Recently, StockCharts.com introduced an RS indicator they call SCTR, the StockCharts Technical Rank. This is more complicated than the six-month price change. Six different indicators measuring long-term and shorter-term performance are calculated and weighted for each stock. The raw values for all stocks are then sorted from high to low and the highest ranked stocks are given the highest SCTR scores which range from 0 to 99.99. Stocks with SCTR scores above 70 would be buys.
You could use SCTR, or RS, to help make decisions on when to buy and sell. You could buy when RS moves above 70 and sell whenever SCTR at StockCharts.com falls below 70. That rule would have helped you avoid significant losses in Apple (Nasdaq: AAPL).
When the RS rank falls below 70, that indicates the stock is no longer in the top 30% of all stocks ranked by performance. RS is telling you that there are better opportunities elsewhere in the market. That’s really the purpose of RS. This indicator points you to the very best investment opportunities.
As you can see in the chart of AAPL, RS is not a short-term strategy. You would have held your position for about a year and a half and nearly doubled your money. This is a technical tool long-term investors can use to minimize their risk. To minimize trading, you could even hold positions until RS falls below 50. For long-term investors, there is rarely a reason to hold stocks with an RS rank in the lower half of the market.
RS can also reduce risk in retirement plans with few investment selections. You could complete the required calculations yourself and create your own RS trading model.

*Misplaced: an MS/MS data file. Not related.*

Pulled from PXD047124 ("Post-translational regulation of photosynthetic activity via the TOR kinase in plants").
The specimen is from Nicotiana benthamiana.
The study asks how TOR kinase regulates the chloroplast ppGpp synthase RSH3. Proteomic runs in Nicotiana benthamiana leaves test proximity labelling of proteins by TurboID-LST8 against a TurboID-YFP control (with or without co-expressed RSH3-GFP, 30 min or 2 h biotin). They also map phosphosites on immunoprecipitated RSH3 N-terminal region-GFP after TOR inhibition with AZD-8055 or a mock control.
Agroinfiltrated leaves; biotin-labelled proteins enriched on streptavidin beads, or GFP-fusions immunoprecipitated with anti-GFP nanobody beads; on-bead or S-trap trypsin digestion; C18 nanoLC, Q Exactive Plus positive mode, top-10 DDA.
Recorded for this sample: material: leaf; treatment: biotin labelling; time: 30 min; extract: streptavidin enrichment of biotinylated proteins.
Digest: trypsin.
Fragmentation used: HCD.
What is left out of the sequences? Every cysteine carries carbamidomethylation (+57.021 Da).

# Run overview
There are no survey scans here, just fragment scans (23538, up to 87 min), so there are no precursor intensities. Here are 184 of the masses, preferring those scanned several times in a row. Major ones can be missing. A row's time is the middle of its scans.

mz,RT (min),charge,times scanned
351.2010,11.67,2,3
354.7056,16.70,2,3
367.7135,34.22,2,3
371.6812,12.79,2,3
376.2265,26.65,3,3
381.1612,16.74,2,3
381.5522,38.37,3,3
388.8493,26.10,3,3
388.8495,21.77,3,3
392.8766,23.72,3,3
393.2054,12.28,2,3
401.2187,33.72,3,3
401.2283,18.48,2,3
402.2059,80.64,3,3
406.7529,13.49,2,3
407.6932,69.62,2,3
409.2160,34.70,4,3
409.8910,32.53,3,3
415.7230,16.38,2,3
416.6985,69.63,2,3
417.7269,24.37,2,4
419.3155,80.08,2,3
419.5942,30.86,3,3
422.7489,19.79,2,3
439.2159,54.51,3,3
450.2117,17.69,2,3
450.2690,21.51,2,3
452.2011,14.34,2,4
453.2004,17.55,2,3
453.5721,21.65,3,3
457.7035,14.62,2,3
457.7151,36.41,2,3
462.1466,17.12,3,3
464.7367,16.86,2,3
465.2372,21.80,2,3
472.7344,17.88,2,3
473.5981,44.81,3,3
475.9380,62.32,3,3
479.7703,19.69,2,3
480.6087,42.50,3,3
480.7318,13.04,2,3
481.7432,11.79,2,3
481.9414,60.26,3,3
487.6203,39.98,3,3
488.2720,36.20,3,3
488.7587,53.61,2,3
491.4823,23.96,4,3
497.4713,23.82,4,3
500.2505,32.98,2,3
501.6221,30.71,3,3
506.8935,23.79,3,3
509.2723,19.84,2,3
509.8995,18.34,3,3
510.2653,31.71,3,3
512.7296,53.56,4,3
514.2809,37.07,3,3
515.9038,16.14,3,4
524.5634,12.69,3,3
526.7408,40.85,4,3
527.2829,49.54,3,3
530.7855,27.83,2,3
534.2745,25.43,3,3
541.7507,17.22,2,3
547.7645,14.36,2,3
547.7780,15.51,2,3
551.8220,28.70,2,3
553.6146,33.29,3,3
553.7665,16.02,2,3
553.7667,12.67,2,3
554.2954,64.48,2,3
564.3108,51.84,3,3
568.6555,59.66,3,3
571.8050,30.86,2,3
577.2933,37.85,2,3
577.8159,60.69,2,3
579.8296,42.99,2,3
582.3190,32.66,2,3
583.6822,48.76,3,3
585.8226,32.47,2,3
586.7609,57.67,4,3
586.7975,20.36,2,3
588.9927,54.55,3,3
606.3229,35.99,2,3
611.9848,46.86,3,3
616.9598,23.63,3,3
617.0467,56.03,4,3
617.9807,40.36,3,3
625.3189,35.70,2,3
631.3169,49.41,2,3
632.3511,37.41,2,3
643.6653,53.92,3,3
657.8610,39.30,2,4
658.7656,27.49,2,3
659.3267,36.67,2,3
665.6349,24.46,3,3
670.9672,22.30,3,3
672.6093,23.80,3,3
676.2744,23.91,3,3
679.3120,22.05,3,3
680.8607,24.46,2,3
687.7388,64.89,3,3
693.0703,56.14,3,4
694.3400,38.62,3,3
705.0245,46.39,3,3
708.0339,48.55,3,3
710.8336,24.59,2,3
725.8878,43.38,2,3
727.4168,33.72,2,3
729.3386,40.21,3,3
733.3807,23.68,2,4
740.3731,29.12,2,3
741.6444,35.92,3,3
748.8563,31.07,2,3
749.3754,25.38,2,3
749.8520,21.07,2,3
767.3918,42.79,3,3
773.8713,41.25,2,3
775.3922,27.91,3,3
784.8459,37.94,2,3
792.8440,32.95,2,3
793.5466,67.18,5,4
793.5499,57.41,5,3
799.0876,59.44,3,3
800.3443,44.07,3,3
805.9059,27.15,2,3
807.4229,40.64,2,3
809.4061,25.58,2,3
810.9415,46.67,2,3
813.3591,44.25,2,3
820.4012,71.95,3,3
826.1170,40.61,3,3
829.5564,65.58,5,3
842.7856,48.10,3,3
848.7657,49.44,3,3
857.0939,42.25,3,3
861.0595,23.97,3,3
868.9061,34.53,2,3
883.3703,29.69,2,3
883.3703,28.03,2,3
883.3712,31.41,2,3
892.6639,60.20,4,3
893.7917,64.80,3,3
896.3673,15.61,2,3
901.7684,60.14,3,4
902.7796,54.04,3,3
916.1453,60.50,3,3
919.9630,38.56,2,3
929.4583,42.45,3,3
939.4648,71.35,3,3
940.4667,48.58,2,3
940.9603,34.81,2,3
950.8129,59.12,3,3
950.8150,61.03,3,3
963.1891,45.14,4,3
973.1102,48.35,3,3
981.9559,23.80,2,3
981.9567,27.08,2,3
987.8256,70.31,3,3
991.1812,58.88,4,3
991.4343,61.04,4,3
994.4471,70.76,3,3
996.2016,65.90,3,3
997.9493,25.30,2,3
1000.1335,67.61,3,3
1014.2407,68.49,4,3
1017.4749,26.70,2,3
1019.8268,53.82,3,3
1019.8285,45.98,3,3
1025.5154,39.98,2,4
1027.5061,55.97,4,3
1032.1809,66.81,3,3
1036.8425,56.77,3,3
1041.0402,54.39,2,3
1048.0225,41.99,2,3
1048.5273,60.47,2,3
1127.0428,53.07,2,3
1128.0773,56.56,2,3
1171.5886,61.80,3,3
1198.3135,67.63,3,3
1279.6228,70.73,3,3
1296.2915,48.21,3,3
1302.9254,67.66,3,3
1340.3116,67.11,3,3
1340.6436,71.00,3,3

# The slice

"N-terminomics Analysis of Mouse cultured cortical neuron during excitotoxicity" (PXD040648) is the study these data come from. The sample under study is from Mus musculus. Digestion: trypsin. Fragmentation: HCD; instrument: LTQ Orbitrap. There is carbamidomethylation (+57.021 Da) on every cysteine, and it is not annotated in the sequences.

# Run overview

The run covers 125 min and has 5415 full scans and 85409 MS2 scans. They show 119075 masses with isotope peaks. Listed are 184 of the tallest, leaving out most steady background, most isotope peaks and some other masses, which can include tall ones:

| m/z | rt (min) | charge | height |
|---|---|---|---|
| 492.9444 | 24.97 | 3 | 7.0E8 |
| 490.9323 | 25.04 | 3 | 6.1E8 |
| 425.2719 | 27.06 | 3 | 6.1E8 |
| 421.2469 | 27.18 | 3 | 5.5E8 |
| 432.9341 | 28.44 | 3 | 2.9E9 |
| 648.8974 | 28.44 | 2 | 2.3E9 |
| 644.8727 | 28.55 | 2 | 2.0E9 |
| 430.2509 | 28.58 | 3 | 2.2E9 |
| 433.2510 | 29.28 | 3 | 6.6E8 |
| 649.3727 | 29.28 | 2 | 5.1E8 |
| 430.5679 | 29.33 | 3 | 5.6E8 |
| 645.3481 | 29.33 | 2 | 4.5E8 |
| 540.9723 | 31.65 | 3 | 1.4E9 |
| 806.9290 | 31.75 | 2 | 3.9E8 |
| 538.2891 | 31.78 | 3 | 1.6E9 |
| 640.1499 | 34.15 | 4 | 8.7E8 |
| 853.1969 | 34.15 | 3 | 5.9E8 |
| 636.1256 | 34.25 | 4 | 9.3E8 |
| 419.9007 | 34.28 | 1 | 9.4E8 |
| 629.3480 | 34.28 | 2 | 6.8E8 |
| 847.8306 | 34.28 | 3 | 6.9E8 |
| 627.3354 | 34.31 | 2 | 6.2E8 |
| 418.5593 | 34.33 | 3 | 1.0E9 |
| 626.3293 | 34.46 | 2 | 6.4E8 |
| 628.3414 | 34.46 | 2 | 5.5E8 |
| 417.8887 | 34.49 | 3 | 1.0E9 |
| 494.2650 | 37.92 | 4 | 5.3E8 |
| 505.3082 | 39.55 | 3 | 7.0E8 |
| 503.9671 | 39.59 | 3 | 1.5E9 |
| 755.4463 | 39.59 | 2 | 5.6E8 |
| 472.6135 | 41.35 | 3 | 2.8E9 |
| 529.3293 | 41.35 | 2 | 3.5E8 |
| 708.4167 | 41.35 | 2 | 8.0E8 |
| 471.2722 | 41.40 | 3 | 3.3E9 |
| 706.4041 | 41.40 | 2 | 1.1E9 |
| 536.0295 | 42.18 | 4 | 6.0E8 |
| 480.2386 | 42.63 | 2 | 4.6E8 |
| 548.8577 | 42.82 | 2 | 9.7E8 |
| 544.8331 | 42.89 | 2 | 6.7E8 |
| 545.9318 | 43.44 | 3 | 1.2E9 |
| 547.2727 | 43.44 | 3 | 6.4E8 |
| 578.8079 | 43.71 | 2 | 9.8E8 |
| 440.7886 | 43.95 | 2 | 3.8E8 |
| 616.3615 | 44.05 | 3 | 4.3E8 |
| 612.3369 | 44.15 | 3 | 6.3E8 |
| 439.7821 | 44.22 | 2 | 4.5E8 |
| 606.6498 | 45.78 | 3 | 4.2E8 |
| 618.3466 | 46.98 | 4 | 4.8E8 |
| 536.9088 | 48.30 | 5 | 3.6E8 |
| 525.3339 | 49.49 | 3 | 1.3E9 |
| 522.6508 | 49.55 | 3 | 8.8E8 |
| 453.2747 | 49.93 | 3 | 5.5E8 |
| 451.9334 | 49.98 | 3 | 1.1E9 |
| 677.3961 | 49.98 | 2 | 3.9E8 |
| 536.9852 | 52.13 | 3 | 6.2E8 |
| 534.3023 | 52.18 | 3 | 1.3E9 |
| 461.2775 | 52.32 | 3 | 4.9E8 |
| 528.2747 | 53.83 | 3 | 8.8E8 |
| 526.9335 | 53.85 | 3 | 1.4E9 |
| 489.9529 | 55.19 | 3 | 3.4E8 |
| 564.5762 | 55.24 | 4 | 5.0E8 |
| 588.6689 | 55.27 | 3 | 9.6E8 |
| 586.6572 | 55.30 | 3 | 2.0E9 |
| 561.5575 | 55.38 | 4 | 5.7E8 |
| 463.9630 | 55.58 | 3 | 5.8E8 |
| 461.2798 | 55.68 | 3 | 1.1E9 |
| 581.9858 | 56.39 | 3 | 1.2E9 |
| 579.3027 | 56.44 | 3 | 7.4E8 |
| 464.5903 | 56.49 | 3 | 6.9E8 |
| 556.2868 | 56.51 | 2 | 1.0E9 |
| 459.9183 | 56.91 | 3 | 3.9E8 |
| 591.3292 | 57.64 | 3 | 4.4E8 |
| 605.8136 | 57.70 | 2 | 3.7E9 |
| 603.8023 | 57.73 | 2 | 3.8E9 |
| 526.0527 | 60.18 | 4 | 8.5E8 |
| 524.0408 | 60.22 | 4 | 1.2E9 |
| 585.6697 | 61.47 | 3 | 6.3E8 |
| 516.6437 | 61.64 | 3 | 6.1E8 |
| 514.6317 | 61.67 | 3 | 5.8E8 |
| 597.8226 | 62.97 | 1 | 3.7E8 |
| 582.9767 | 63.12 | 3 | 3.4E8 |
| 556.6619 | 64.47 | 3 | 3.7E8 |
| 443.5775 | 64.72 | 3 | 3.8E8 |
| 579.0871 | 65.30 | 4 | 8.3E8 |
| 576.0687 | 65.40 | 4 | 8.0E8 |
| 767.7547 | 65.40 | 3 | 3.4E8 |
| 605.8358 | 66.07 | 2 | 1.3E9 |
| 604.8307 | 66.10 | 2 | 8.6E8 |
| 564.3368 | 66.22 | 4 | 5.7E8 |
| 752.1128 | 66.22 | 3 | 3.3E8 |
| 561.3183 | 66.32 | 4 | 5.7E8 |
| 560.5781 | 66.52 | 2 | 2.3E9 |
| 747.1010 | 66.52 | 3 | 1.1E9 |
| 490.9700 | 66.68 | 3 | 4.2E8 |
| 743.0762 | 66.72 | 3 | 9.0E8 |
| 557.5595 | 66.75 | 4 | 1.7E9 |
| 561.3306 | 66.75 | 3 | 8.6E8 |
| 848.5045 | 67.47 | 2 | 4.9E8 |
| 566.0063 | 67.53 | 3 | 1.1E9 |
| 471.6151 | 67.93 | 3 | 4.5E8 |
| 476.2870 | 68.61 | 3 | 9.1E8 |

Let’s say your retirement fund includes six ETFs as options – an S&P 500 index fund, a small cap index fund, an international stock market index fund, a bond index fund, a Treasury bond index fund and a money market fund. This is similar to the choices offered to federal government employees. Every week, you calculate the 26-week price change for each ETF and sort from high to low. You buy the top-ranked ETF. When that ETF falls to second place in the rankings, you sell it and buy the number one-ranked fund. This process is repeated every week.
The results are impressive. You wouldn’t have beaten the market but you would have avoided the worst of the bear market in 2009. In this case, your return since 2003, the year when we had a sufficient history to begin testing with ETFs, would have averaged 9.19% a year, just below the market average of 9.44%. But your largest drawdown would have been 22%, much less than the 55% drawdown of the stock market. This means you probably would have been able to retire on your schedule rather than having to work an extra three or more years after the bear market.
Returns are low in this model because it uses conservative ETFs. RS models usually do better when selecting volatile stocks. The next chart shows the results of a similar RS strategy applied to the volatile stocks tracked by Investors’ Business Daily in their IBD 100 list. Since the bear market bottom in 2009, the strategy has gained about 275%. As the chart below shows, your account would experience a great deal of volatility and this system wouldn’t be suitable for conservative investors.
Here the rules are a little more complex because we have 100 stocks to choose from. We are buying the ten stocks with the highest rank and selling when their RS score drops below 70. Whenever we sell, we have room in the portfolio so we buy the stock that has the highest RS score that isn’t currently in the portfolio. These are the type of rules used by professional investment managers and academic researchers. To implement an RS strategy, they always buy the highest ranked stocks and sell, or cast off the stocks, when they fall below some RS rank which is also called a “cast off rank.”
It is possible, but difficult, to implement this strategy for 100 stocks with a spreadsheet. Tracking six or twelve ETFs in a spreadsheet would be a relatively simple task for most investors.
RS should be a part of your trading toolbox. You could use it to time buys and sells, as we saw with the example of AAPL. It can be used to minimize risk if your employer offers only a few options for your retirement plan. Or, RS can be used as a complete investment strategy.
At a minimum, you should consider looking at a chart with RS plotted to help you time entries and exits in individual stocks.